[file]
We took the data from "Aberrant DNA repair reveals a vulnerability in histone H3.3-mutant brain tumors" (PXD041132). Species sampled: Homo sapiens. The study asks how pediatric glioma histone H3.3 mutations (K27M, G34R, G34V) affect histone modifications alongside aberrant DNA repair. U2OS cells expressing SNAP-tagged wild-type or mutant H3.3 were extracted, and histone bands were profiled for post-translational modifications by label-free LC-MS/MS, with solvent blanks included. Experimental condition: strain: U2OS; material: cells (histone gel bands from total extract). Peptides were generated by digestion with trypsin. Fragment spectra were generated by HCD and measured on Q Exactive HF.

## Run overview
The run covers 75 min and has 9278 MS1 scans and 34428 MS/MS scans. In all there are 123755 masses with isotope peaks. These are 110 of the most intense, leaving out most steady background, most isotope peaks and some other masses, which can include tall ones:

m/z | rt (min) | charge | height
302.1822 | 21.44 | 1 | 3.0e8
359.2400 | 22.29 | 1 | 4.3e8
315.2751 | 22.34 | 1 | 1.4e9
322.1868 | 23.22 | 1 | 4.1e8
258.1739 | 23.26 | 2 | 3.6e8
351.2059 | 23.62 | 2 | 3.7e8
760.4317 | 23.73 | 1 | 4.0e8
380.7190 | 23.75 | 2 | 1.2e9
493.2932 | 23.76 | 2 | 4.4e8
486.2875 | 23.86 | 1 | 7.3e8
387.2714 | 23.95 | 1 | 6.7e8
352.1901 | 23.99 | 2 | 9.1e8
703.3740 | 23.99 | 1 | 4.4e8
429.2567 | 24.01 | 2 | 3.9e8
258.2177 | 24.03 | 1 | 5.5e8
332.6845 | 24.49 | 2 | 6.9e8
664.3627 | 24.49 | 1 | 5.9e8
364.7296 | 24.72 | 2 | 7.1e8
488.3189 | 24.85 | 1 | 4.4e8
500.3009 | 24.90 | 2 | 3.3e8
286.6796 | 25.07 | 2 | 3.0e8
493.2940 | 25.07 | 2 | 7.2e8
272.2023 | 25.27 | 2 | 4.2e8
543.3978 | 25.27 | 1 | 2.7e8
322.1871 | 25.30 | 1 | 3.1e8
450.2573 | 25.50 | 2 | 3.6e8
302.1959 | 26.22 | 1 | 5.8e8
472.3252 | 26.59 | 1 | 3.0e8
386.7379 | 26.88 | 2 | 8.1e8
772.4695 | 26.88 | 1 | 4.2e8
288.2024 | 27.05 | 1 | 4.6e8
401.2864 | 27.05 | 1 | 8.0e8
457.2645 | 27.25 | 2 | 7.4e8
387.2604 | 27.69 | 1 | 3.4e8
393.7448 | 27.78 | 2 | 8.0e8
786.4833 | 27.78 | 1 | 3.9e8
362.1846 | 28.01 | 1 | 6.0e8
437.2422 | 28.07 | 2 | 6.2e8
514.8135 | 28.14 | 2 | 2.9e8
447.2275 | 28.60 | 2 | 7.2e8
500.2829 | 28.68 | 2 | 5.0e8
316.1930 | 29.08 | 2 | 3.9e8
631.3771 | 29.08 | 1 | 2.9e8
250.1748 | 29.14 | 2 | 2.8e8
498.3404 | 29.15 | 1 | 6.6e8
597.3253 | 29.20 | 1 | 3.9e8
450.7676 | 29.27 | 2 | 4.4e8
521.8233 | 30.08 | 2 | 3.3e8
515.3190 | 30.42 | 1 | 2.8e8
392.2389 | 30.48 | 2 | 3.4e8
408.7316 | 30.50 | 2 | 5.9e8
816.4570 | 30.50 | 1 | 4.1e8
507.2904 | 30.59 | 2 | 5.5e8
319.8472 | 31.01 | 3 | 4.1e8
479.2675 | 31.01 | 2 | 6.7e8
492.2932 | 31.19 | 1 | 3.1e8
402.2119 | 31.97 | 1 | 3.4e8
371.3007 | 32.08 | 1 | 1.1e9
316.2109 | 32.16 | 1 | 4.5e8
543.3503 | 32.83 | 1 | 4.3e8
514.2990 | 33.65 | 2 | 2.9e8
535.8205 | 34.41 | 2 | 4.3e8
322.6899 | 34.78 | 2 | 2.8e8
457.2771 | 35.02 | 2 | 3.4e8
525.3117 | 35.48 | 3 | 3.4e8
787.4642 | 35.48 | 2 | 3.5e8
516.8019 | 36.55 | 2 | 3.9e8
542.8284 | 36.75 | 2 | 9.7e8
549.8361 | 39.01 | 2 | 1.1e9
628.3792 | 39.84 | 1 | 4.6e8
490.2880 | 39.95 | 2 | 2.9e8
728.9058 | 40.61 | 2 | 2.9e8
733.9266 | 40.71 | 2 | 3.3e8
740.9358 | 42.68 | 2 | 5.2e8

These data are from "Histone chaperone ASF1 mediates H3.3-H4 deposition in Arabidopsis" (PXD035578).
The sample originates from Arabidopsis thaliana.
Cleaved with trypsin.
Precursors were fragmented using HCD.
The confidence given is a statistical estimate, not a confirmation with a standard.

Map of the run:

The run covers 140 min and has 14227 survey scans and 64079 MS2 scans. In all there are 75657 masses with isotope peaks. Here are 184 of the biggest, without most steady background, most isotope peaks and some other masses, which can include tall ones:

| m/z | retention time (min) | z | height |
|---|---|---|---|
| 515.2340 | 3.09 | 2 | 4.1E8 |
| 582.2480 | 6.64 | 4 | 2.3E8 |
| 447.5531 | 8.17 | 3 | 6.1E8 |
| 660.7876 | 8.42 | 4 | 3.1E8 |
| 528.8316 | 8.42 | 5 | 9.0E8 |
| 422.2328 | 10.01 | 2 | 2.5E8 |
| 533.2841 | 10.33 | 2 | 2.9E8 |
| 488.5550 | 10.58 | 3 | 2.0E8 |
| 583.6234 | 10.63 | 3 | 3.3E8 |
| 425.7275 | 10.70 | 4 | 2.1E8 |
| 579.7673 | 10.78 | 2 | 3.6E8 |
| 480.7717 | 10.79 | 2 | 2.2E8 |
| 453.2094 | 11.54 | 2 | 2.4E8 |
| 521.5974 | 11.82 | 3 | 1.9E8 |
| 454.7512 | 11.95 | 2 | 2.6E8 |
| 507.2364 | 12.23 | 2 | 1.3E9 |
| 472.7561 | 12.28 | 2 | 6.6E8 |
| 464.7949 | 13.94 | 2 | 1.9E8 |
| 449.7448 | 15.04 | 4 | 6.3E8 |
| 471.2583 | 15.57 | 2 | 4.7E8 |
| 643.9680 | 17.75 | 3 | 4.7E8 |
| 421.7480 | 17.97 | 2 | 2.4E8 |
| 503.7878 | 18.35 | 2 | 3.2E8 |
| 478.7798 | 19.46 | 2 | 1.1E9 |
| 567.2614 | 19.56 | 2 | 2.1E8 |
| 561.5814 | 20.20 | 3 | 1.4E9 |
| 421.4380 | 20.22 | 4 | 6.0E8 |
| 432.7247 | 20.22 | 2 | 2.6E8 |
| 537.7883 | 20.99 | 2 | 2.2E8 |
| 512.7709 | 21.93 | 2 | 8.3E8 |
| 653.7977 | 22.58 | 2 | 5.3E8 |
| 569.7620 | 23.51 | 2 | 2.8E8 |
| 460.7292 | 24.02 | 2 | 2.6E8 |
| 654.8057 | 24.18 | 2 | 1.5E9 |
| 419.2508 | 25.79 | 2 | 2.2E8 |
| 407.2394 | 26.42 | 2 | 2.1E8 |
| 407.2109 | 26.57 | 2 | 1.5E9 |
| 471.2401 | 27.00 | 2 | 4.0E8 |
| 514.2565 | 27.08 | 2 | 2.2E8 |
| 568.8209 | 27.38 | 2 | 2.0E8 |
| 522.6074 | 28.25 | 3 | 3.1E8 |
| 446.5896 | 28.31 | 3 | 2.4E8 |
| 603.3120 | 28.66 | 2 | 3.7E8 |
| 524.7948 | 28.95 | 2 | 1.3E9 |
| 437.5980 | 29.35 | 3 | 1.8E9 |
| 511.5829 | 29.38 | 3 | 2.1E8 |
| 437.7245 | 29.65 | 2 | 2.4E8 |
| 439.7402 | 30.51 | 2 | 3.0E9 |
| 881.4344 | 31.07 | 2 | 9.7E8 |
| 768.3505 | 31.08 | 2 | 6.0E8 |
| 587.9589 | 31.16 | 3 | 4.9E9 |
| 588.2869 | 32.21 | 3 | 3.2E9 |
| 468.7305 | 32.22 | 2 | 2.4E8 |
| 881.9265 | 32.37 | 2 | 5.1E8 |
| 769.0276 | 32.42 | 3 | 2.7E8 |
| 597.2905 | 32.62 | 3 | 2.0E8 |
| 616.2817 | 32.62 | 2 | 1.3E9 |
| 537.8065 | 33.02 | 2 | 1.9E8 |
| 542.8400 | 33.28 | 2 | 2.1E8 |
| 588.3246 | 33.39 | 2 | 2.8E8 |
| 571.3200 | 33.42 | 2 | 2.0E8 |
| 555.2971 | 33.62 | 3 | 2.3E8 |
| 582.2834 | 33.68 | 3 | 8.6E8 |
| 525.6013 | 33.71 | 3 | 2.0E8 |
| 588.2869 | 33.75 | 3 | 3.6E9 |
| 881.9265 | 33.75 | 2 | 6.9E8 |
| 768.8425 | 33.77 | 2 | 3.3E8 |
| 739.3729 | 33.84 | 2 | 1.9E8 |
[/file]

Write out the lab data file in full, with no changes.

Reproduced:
We took the data from "Aberrant DNA repair reveals a vulnerability in histone H3.3-mutant brain tumors" (PXD041132). Species sampled: Homo sapiens. The study asks how pediatric glioma histone H3.3 mutations (K27M, G34R, G34V) affect histone modifications alongside aberrant DNA repair. U2OS cells expressing SNAP-tagged wild-type or mutant H3.3 were extracted, and histone bands were profiled for post-translational modifications by label-free LC-MS/MS, with solvent blanks included. Experimental condition: strain: U2OS; material: cells (histone gel bands from total extract). Peptides were generated by digestion with trypsin. Fragment spectra were generated by HCD and measured on Q Exactive HF.

## Run overview
The run covers 75 min and has 9278 MS1 scans and 34428 MS/MS scans. In all there are 123755 masses with isotope peaks. These are 110 of the most intense, leaving out most steady background, most isotope peaks and some other masses, which can include tall ones:

m/z | rt (min) | charge | height
302.1822 | 21.44 | 1 | 3.0e8
359.2400 | 22.29 | 1 | 4.3e8
315.2751 | 22.34 | 1 | 1.4e9
322.1868 | 23.22 | 1 | 4.1e8
258.1739 | 23.26 | 2 | 3.6e8
351.2059 | 23.62 | 2 | 3.7e8
760.4317 | 23.73 | 1 | 4.0e8
380.7190 | 23.75 | 2 | 1.2e9
493.2932 | 23.76 | 2 | 4.4e8
486.2875 | 23.86 | 1 | 7.3e8
387.2714 | 23.95 | 1 | 6.7e8
352.1901 | 23.99 | 2 | 9.1e8
703.3740 | 23.99 | 1 | 4.4e8
429.2567 | 24.01 | 2 | 3.9e8
258.2177 | 24.03 | 1 | 5.5e8
332.6845 | 24.49 | 2 | 6.9e8
664.3627 | 24.49 | 1 | 5.9e8
364.7296 | 24.72 | 2 | 7.1e8
488.3189 | 24.85 | 1 | 4.4e8
500.3009 | 24.90 | 2 | 3.3e8
286.6796 | 25.07 | 2 | 3.0e8
493.2940 | 25.07 | 2 | 7.2e8
272.2023 | 25.27 | 2 | 4.2e8
543.3978 | 25.27 | 1 | 2.7e8
322.1871 | 25.30 | 1 | 3.1e8
450.2573 | 25.50 | 2 | 3.6e8
302.1959 | 26.22 | 1 | 5.8e8
472.3252 | 26.59 | 1 | 3.0e8
386.7379 | 26.88 | 2 | 8.1e8
772.4695 | 26.88 | 1 | 4.2e8
288.2024 | 27.05 | 1 | 4.6e8
401.2864 | 27.05 | 1 | 8.0e8
457.2645 | 27.25 | 2 | 7.4e8
387.2604 | 27.69 | 1 | 3.4e8
393.7448 | 27.78 | 2 | 8.0e8
786.4833 | 27.78 | 1 | 3.9e8
362.1846 | 28.01 | 1 | 6.0e8
437.2422 | 28.07 | 2 | 6.2e8
514.8135 | 28.14 | 2 | 2.9e8
447.2275 | 28.60 | 2 | 7.2e8
500.2829 | 28.68 | 2 | 5.0e8
316.1930 | 29.08 | 2 | 3.9e8
631.3771 | 29.08 | 1 | 2.9e8
250.1748 | 29.14 | 2 | 2.8e8
498.3404 | 29.15 | 1 | 6.6e8
597.3253 | 29.20 | 1 | 3.9e8
450.7676 | 29.27 | 2 | 4.4e8
521.8233 | 30.08 | 2 | 3.3e8
515.3190 | 30.42 | 1 | 2.8e8
392.2389 | 30.48 | 2 | 3.4e8
408.7316 | 30.50 | 2 | 5.9e8
816.4570 | 30.50 | 1 | 4.1e8
507.2904 | 30.59 | 2 | 5.5e8
319.8472 | 31.01 | 3 | 4.1e8
479.2675 | 31.01 | 2 | 6.7e8
492.2932 | 31.19 | 1 | 3.1e8
402.2119 | 31.97 | 1 | 3.4e8
371.3007 | 32.08 | 1 | 1.1e9
316.2109 | 32.16 | 1 | 4.5e8
543.3503 | 32.83 | 1 | 4.3e8
514.2990 | 33.65 | 2 | 2.9e8
535.8205 | 34.41 | 2 | 4.3e8
322.6899 | 34.78 | 2 | 2.8e8
457.2771 | 35.02 | 2 | 3.4e8
525.3117 | 35.48 | 3 | 3.4e8
787.4642 | 35.48 | 2 | 3.5e8
516.8019 | 36.55 | 2 | 3.9e8
542.8284 | 36.75 | 2 | 9.7e8
549.8361 | 39.01 | 2 | 1.1e9
628.3792 | 39.84 | 1 | 4.6e8
490.2880 | 39.95 | 2 | 2.9e8
728.9058 | 40.61 | 2 | 2.9e8
733.9266 | 40.71 | 2 | 3.3e8
740.9358 | 42.68 | 2 | 5.2e8

These data are from "Histone chaperone ASF1 mediates H3.3-H4 deposition in Arabidopsis" (PXD035578).
The sample originates from Arabidopsis thaliana.
Cleaved with trypsin.
Precursors were fragmented using HCD.
The confidence given is a statistical estimate, not a confirmation with a standard.

Map of the run:

The run covers 140 min and has 14227 survey scans and 64079 MS2 scans. In all there are 75657 masses with isotope peaks. Here are 184 of the biggest, without most steady background, most isotope peaks and some other masses, which can include tall ones:

| m/z | retention time (min) | z | height |
|---|---|---|---|
| 515.2340 | 3.09 | 2 | 4.1E8 |
| 582.2480 | 6.64 | 4 | 2.3E8 |
| 447.5531 | 8.17 | 3 | 6.1E8 |
| 660.7876 | 8.42 | 4 | 3.1E8 |
| 528.8316 | 8.42 | 5 | 9.0E8 |
| 422.2328 | 10.01 | 2 | 2.5E8 |
| 533.2841 | 10.33 | 2 | 2.9E8 |
| 488.5550 | 10.58 | 3 | 2.0E8 |
| 583.6234 | 10.63 | 3 | 3.3E8 |
| 425.7275 | 10.70 | 4 | 2.1E8 |
| 579.7673 | 10.78 | 2 | 3.6E8 |
| 480.7717 | 10.79 | 2 | 2.2E8 |
| 453.2094 | 11.54 | 2 | 2.4E8 |
| 521.5974 | 11.82 | 3 | 1.9E8 |
| 454.7512 | 11.95 | 2 | 2.6E8 |
| 507.2364 | 12.23 | 2 | 1.3E9 |
| 472.7561 | 12.28 | 2 | 6.6E8 |
| 464.7949 | 13.94 | 2 | 1.9E8 |
| 449.7448 | 15.04 | 4 | 6.3E8 |
| 471.2583 | 15.57 | 2 | 4.7E8 |
| 643.9680 | 17.75 | 3 | 4.7E8 |
| 421.7480 | 17.97 | 2 | 2.4E8 |
| 503.7878 | 18.35 | 2 | 3.2E8 |
| 478.7798 | 19.46 | 2 | 1.1E9 |
| 567.2614 | 19.56 | 2 | 2.1E8 |
| 561.5814 | 20.20 | 3 | 1.4E9 |
| 421.4380 | 20.22 | 4 | 6.0E8 |
| 432.7247 | 20.22 | 2 | 2.6E8 |
| 537.7883 | 20.99 | 2 | 2.2E8 |
| 512.7709 | 21.93 | 2 | 8.3E8 |
| 653.7977 | 22.58 | 2 | 5.3E8 |
| 569.7620 | 23.51 | 2 | 2.8E8 |
| 460.7292 | 24.02 | 2 | 2.6E8 |
| 654.8057 | 24.18 | 2 | 1.5E9 |
| 419.2508 | 25.79 | 2 | 2.2E8 |
| 407.2394 | 26.42 | 2 | 2.1E8 |
| 407.2109 | 26.57 | 2 | 1.5E9 |
| 471.2401 | 27.00 | 2 | 4.0E8 |
| 514.2565 | 27.08 | 2 | 2.2E8 |
| 568.8209 | 27.38 | 2 | 2.0E8 |
| 522.6074 | 28.25 | 3 | 3.1E8 |
| 446.5896 | 28.31 | 3 | 2.4E8 |
| 603.3120 | 28.66 | 2 | 3.7E8 |
| 524.7948 | 28.95 | 2 | 1.3E9 |
| 437.5980 | 29.35 | 3 | 1.8E9 |
| 511.5829 | 29.38 | 3 | 2.1E8 |
| 437.7245 | 29.65 | 2 | 2.4E8 |
| 439.7402 | 30.51 | 2 | 3.0E9 |
| 881.4344 | 31.07 | 2 | 9.7E8 |
| 768.3505 | 31.08 | 2 | 6.0E8 |
| 587.9589 | 31.16 | 3 | 4.9E9 |
| 588.2869 | 32.21 | 3 | 3.2E9 |
| 468.7305 | 32.22 | 2 | 2.4E8 |
| 881.9265 | 32.37 | 2 | 5.1E8 |
| 769.0276 | 32.42 | 3 | 2.7E8 |
| 597.2905 | 32.62 | 3 | 2.0E8 |
| 616.2817 | 32.62 | 2 | 1.3E9 |
| 537.8065 | 33.02 | 2 | 1.9E8 |
| 542.8400 | 33.28 | 2 | 2.1E8 |
| 588.3246 | 33.39 | 2 | 2.8E8 |
| 571.3200 | 33.42 | 2 | 2.0E8 |
| 555.2971 | 33.62 | 3 | 2.3E8 |
| 582.2834 | 33.68 | 3 | 8.6E8 |
| 525.6013 | 33.71 | 3 | 2.0E8 |
| 588.2869 | 33.75 | 3 | 3.6E9 |
| 881.9265 | 33.75 | 2 | 6.9E8 |
| 768.8425 | 33.77 | 2 | 3.3E8 |
| 739.3729 | 33.84 | 2 | 1.9E8 |